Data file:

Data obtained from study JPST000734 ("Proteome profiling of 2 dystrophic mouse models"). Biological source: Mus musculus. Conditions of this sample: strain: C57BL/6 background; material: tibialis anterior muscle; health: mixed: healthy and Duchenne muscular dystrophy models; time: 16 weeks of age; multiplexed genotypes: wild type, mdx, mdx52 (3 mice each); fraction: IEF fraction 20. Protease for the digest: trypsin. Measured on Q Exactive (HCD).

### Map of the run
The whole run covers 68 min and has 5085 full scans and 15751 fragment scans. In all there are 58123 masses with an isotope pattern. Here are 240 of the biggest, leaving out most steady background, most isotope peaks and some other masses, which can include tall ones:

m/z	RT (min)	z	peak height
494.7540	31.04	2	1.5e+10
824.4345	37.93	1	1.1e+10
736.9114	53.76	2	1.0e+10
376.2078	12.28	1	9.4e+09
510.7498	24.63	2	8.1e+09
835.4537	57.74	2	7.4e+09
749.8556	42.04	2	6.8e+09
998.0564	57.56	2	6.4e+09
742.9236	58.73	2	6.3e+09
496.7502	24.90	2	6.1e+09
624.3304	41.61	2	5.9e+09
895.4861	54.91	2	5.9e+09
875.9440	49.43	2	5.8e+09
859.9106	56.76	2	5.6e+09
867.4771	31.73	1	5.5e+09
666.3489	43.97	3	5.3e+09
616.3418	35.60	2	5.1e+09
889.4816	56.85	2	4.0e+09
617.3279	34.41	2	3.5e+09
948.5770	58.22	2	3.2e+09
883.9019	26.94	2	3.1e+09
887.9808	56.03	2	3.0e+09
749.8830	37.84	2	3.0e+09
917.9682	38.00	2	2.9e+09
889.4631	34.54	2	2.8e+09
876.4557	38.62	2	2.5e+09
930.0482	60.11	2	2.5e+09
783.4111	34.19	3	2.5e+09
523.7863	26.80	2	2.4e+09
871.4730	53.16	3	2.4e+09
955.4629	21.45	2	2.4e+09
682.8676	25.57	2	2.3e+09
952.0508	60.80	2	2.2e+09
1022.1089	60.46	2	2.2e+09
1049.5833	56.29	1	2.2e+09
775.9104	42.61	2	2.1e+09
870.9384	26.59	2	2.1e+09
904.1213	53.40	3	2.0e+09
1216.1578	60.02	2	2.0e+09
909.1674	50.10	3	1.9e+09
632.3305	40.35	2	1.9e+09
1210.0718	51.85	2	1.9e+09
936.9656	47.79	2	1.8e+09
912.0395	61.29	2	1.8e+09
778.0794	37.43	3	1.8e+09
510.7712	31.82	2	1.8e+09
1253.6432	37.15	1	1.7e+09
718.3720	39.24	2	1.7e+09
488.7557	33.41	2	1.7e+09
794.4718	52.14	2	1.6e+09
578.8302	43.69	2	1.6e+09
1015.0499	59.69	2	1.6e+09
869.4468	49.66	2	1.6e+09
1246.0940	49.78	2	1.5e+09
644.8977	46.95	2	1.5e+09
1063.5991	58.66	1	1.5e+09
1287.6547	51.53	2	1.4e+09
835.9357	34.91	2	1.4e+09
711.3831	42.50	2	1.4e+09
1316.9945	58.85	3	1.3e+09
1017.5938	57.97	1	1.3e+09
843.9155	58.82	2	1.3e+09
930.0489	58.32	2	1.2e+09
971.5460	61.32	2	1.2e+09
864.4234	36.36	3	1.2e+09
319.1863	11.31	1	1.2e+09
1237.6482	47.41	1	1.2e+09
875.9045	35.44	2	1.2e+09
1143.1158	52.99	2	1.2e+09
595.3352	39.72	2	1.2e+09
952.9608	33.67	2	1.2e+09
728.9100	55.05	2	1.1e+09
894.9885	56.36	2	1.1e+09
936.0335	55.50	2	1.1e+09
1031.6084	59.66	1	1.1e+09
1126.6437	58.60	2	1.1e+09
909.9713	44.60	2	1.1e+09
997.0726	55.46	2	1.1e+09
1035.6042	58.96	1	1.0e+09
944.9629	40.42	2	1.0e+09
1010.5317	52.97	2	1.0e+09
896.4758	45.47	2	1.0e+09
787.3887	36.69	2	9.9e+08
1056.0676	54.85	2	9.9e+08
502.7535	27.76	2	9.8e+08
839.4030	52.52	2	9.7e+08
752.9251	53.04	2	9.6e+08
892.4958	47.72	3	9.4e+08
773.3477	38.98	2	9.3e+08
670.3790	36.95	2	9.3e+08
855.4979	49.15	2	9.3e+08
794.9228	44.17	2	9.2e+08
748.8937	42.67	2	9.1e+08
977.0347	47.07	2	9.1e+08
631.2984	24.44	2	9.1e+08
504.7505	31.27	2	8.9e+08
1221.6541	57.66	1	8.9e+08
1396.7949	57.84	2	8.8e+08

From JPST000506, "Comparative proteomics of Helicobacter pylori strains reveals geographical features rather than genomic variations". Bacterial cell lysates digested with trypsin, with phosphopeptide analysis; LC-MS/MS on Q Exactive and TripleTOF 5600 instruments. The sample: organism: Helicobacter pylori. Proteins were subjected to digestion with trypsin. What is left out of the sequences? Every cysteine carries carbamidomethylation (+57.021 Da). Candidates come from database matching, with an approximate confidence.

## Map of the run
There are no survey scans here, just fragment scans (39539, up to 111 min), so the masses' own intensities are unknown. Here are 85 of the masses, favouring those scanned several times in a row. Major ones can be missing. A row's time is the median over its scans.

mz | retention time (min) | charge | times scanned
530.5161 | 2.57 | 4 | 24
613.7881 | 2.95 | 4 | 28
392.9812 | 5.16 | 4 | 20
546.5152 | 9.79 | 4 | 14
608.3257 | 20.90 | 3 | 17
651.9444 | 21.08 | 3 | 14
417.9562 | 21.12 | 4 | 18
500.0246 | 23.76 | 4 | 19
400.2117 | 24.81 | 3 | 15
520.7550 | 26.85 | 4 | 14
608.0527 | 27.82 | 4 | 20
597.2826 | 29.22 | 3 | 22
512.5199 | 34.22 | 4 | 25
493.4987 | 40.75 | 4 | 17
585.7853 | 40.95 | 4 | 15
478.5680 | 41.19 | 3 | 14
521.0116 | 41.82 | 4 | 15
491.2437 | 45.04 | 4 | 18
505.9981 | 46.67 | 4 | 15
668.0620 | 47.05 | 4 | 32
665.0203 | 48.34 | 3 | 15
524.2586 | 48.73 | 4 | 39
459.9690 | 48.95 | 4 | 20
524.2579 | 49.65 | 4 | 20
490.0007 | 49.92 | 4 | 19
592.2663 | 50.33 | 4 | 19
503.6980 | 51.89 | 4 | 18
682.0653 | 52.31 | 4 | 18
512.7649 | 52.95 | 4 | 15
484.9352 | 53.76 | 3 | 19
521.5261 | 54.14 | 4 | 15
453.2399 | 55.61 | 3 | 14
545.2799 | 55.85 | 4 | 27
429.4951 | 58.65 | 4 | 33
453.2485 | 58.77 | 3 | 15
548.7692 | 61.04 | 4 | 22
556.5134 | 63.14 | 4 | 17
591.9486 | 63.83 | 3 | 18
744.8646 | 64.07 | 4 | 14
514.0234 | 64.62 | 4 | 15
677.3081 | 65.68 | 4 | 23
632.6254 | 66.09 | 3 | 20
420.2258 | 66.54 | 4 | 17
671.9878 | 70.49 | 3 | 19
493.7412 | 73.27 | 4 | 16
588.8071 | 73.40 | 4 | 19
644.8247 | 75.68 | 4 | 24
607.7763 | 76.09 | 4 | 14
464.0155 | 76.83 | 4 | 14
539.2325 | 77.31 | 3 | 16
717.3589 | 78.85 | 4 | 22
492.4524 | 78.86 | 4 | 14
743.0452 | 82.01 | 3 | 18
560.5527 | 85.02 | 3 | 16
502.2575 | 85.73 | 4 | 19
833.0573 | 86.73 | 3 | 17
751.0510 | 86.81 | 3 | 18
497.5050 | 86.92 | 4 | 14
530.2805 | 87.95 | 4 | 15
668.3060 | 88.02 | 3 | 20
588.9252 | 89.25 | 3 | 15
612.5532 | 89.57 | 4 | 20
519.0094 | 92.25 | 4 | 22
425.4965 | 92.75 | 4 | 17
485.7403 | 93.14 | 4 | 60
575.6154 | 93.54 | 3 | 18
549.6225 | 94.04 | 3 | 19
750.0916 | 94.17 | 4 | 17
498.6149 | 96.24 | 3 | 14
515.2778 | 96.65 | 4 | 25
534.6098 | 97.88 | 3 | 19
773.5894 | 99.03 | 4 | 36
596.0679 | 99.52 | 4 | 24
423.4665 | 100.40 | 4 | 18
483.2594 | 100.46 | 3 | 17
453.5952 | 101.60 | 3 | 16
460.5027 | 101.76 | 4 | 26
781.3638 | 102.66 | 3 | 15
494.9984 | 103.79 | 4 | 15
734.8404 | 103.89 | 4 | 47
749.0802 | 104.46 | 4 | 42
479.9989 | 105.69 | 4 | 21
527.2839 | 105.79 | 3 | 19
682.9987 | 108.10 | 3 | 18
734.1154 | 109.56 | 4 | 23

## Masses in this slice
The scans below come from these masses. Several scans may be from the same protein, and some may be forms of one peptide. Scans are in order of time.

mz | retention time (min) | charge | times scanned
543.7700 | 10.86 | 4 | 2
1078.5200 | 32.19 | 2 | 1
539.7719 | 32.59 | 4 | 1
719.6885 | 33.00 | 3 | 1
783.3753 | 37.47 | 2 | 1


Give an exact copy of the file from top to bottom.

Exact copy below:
Data obtained from study JPST000734 ("Proteome profiling of 2 dystrophic mouse models"). Biological source: Mus musculus. Conditions of this sample: strain: C57BL/6 background; material: tibialis anterior muscle; health: mixed: healthy and Duchenne muscular dystrophy models; time: 16 weeks of age; multiplexed genotypes: wild type, mdx, mdx52 (3 mice each); fraction: IEF fraction 20. Protease for the digest: trypsin. Measured on Q Exactive (HCD).

### Map of the run
The whole run covers 68 min and has 5085 full scans and 15751 fragment scans. In all there are 58123 masses with an isotope pattern. Here are 240 of the biggest, leaving out most steady background, most isotope peaks and some other masses, which can include tall ones:

m/z	RT (min)	z	peak height
494.7540	31.04	2	1.5e+10
824.4345	37.93	1	1.1e+10
736.9114	53.76	2	1.0e+10
376.2078	12.28	1	9.4e+09
510.7498	24.63	2	8.1e+09
835.4537	57.74	2	7.4e+09
749.8556	42.04	2	6.8e+09
998.0564	57.56	2	6.4e+09
742.9236	58.73	2	6.3e+09
496.7502	24.90	2	6.1e+09
624.3304	41.61	2	5.9e+09
895.4861	54.91	2	5.9e+09
875.9440	49.43	2	5.8e+09
859.9106	56.76	2	5.6e+09
867.4771	31.73	1	5.5e+09
666.3489	43.97	3	5.3e+09
616.3418	35.60	2	5.1e+09
889.4816	56.85	2	4.0e+09
617.3279	34.41	2	3.5e+09
948.5770	58.22	2	3.2e+09
883.9019	26.94	2	3.1e+09
887.9808	56.03	2	3.0e+09
749.8830	37.84	2	3.0e+09
917.9682	38.00	2	2.9e+09
889.4631	34.54	2	2.8e+09
876.4557	38.62	2	2.5e+09
930.0482	60.11	2	2.5e+09
783.4111	34.19	3	2.5e+09
523.7863	26.80	2	2.4e+09
871.4730	53.16	3	2.4e+09
955.4629	21.45	2	2.4e+09
682.8676	25.57	2	2.3e+09
952.0508	60.80	2	2.2e+09
1022.1089	60.46	2	2.2e+09
1049.5833	56.29	1	2.2e+09
775.9104	42.61	2	2.1e+09
870.9384	26.59	2	2.1e+09
904.1213	53.40	3	2.0e+09
1216.1578	60.02	2	2.0e+09
909.1674	50.10	3	1.9e+09
632.3305	40.35	2	1.9e+09
1210.0718	51.85	2	1.9e+09
936.9656	47.79	2	1.8e+09
912.0395	61.29	2	1.8e+09
778.0794	37.43	3	1.8e+09
510.7712	31.82	2	1.8e+09
1253.6432	37.15	1	1.7e+09
718.3720	39.24	2	1.7e+09
488.7557	33.41	2	1.7e+09
794.4718	52.14	2	1.6e+09
578.8302	43.69	2	1.6e+09
1015.0499	59.69	2	1.6e+09
869.4468	49.66	2	1.6e+09
1246.0940	49.78	2	1.5e+09
644.8977	46.95	2	1.5e+09
1063.5991	58.66	1	1.5e+09
1287.6547	51.53	2	1.4e+09
835.9357	34.91	2	1.4e+09
711.3831	42.50	2	1.4e+09
1316.9945	58.85	3	1.3e+09
1017.5938	57.97	1	1.3e+09
843.9155	58.82	2	1.3e+09
930.0489	58.32	2	1.2e+09
971.5460	61.32	2	1.2e+09
864.4234	36.36	3	1.2e+09
319.1863	11.31	1	1.2e+09
1237.6482	47.41	1	1.2e+09
875.9045	35.44	2	1.2e+09
1143.1158	52.99	2	1.2e+09
595.3352	39.72	2	1.2e+09
952.9608	33.67	2	1.2e+09
728.9100	55.05	2	1.1e+09
894.9885	56.36	2	1.1e+09
936.0335	55.50	2	1.1e+09
1031.6084	59.66	1	1.1e+09
1126.6437	58.60	2	1.1e+09
909.9713	44.60	2	1.1e+09
997.0726	55.46	2	1.1e+09
1035.6042	58.96	1	1.0e+09
944.9629	40.42	2	1.0e+09
1010.5317	52.97	2	1.0e+09
896.4758	45.47	2	1.0e+09
787.3887	36.69	2	9.9e+08
1056.0676	54.85	2	9.9e+08
502.7535	27.76	2	9.8e+08
839.4030	52.52	2	9.7e+08
752.9251	53.04	2	9.6e+08
892.4958	47.72	3	9.4e+08
773.3477	38.98	2	9.3e+08
670.3790	36.95	2	9.3e+08
855.4979	49.15	2	9.3e+08
794.9228	44.17	2	9.2e+08
748.8937	42.67	2	9.1e+08
977.0347	47.07	2	9.1e+08
631.2984	24.44	2	9.1e+08
504.7505	31.27	2	8.9e+08
1221.6541	57.66	1	8.9e+08
1396.7949	57.84	2	8.8e+08

From JPST000506, "Comparative proteomics of Helicobacter pylori strains reveals geographical features rather than genomic variations". Bacterial cell lysates digested with trypsin, with phosphopeptide analysis; LC-MS/MS on Q Exactive and TripleTOF 5600 instruments. The sample: organism: Helicobacter pylori. Proteins were subjected to digestion with trypsin. What is left out of the sequences? Every cysteine carries carbamidomethylation (+57.021 Da). Candidates come from database matching, with an approximate confidence.

## Map of the run
There are no survey scans here, just fragment scans (39539, up to 111 min), so the masses' own intensities are unknown. Here are 85 of the masses, favouring those scanned several times in a row. Major ones can be missing. A row's time is the median over its scans.

mz | retention time (min) | charge | times scanned
530.5161 | 2.57 | 4 | 24
613.7881 | 2.95 | 4 | 28
392.9812 | 5.16 | 4 | 20
546.5152 | 9.79 | 4 | 14
608.3257 | 20.90 | 3 | 17
651.9444 | 21.08 | 3 | 14
417.9562 | 21.12 | 4 | 18
500.0246 | 23.76 | 4 | 19
400.2117 | 24.81 | 3 | 15
520.7550 | 26.85 | 4 | 14
608.0527 | 27.82 | 4 | 20
597.2826 | 29.22 | 3 | 22
512.5199 | 34.22 | 4 | 25
493.4987 | 40.75 | 4 | 17
585.7853 | 40.95 | 4 | 15
478.5680 | 41.19 | 3 | 14
521.0116 | 41.82 | 4 | 15
491.2437 | 45.04 | 4 | 18
505.9981 | 46.67 | 4 | 15
668.0620 | 47.05 | 4 | 32
665.0203 | 48.34 | 3 | 15
524.2586 | 48.73 | 4 | 39
459.9690 | 48.95 | 4 | 20
524.2579 | 49.65 | 4 | 20
490.0007 | 49.92 | 4 | 19
592.2663 | 50.33 | 4 | 19
503.6980 | 51.89 | 4 | 18
682.0653 | 52.31 | 4 | 18
512.7649 | 52.95 | 4 | 15
484.9352 | 53.76 | 3 | 19
521.5261 | 54.14 | 4 | 15
453.2399 | 55.61 | 3 | 14
545.2799 | 55.85 | 4 | 27
429.4951 | 58.65 | 4 | 33
453.2485 | 58.77 | 3 | 15
548.7692 | 61.04 | 4 | 22
556.5134 | 63.14 | 4 | 17
591.9486 | 63.83 | 3 | 18
744.8646 | 64.07 | 4 | 14
514.0234 | 64.62 | 4 | 15
677.3081 | 65.68 | 4 | 23
632.6254 | 66.09 | 3 | 20
420.2258 | 66.54 | 4 | 17
671.9878 | 70.49 | 3 | 19
493.7412 | 73.27 | 4 | 16
588.8071 | 73.40 | 4 | 19
644.8247 | 75.68 | 4 | 24
607.7763 | 76.09 | 4 | 14
464.0155 | 76.83 | 4 | 14
539.2325 | 77.31 | 3 | 16
717.3589 | 78.85 | 4 | 22
492.4524 | 78.86 | 4 | 14
743.0452 | 82.01 | 3 | 18
560.5527 | 85.02 | 3 | 16
502.2575 | 85.73 | 4 | 19
833.0573 | 86.73 | 3 | 17
751.0510 | 86.81 | 3 | 18
497.5050 | 86.92 | 4 | 14
530.2805 | 87.95 | 4 | 15
668.3060 | 88.02 | 3 | 20
588.9252 | 89.25 | 3 | 15
612.5532 | 89.57 | 4 | 20
519.0094 | 92.25 | 4 | 22
425.4965 | 92.75 | 4 | 17
485.7403 | 93.14 | 4 | 60
575.6154 | 93.54 | 3 | 18
549.6225 | 94.04 | 3 | 19
750.0916 | 94.17 | 4 | 17
498.6149 | 96.24 | 3 | 14
515.2778 | 96.65 | 4 | 25
534.6098 | 97.88 | 3 | 19
773.5894 | 99.03 | 4 | 36
596.0679 | 99.52 | 4 | 24
423.4665 | 100.40 | 4 | 18
483.2594 | 100.46 | 3 | 17
453.5952 | 101.60 | 3 | 16
460.5027 | 101.76 | 4 | 26
781.3638 | 102.66 | 3 | 15
494.9984 | 103.79 | 4 | 15
734.8404 | 103.89 | 4 | 47
749.0802 | 104.46 | 4 | 42
479.9989 | 105.69 | 4 | 21
527.2839 | 105.79 | 3 | 19
682.9987 | 108.10 | 3 | 18
734.1154 | 109.56 | 4 | 23

## Masses in this slice
The scans below come from these masses. Several scans may be from the same protein, and some may be forms of one peptide. Scans are in order of time.

mz | retention time (min) | charge | times scanned
543.7700 | 10.86 | 4 | 2
1078.5200 | 32.19 | 2 | 1
539.7719 | 32.59 | 4 | 1
719.6885 | 33.00 | 3 | 1
783.3753 | 37.47 | 2 | 1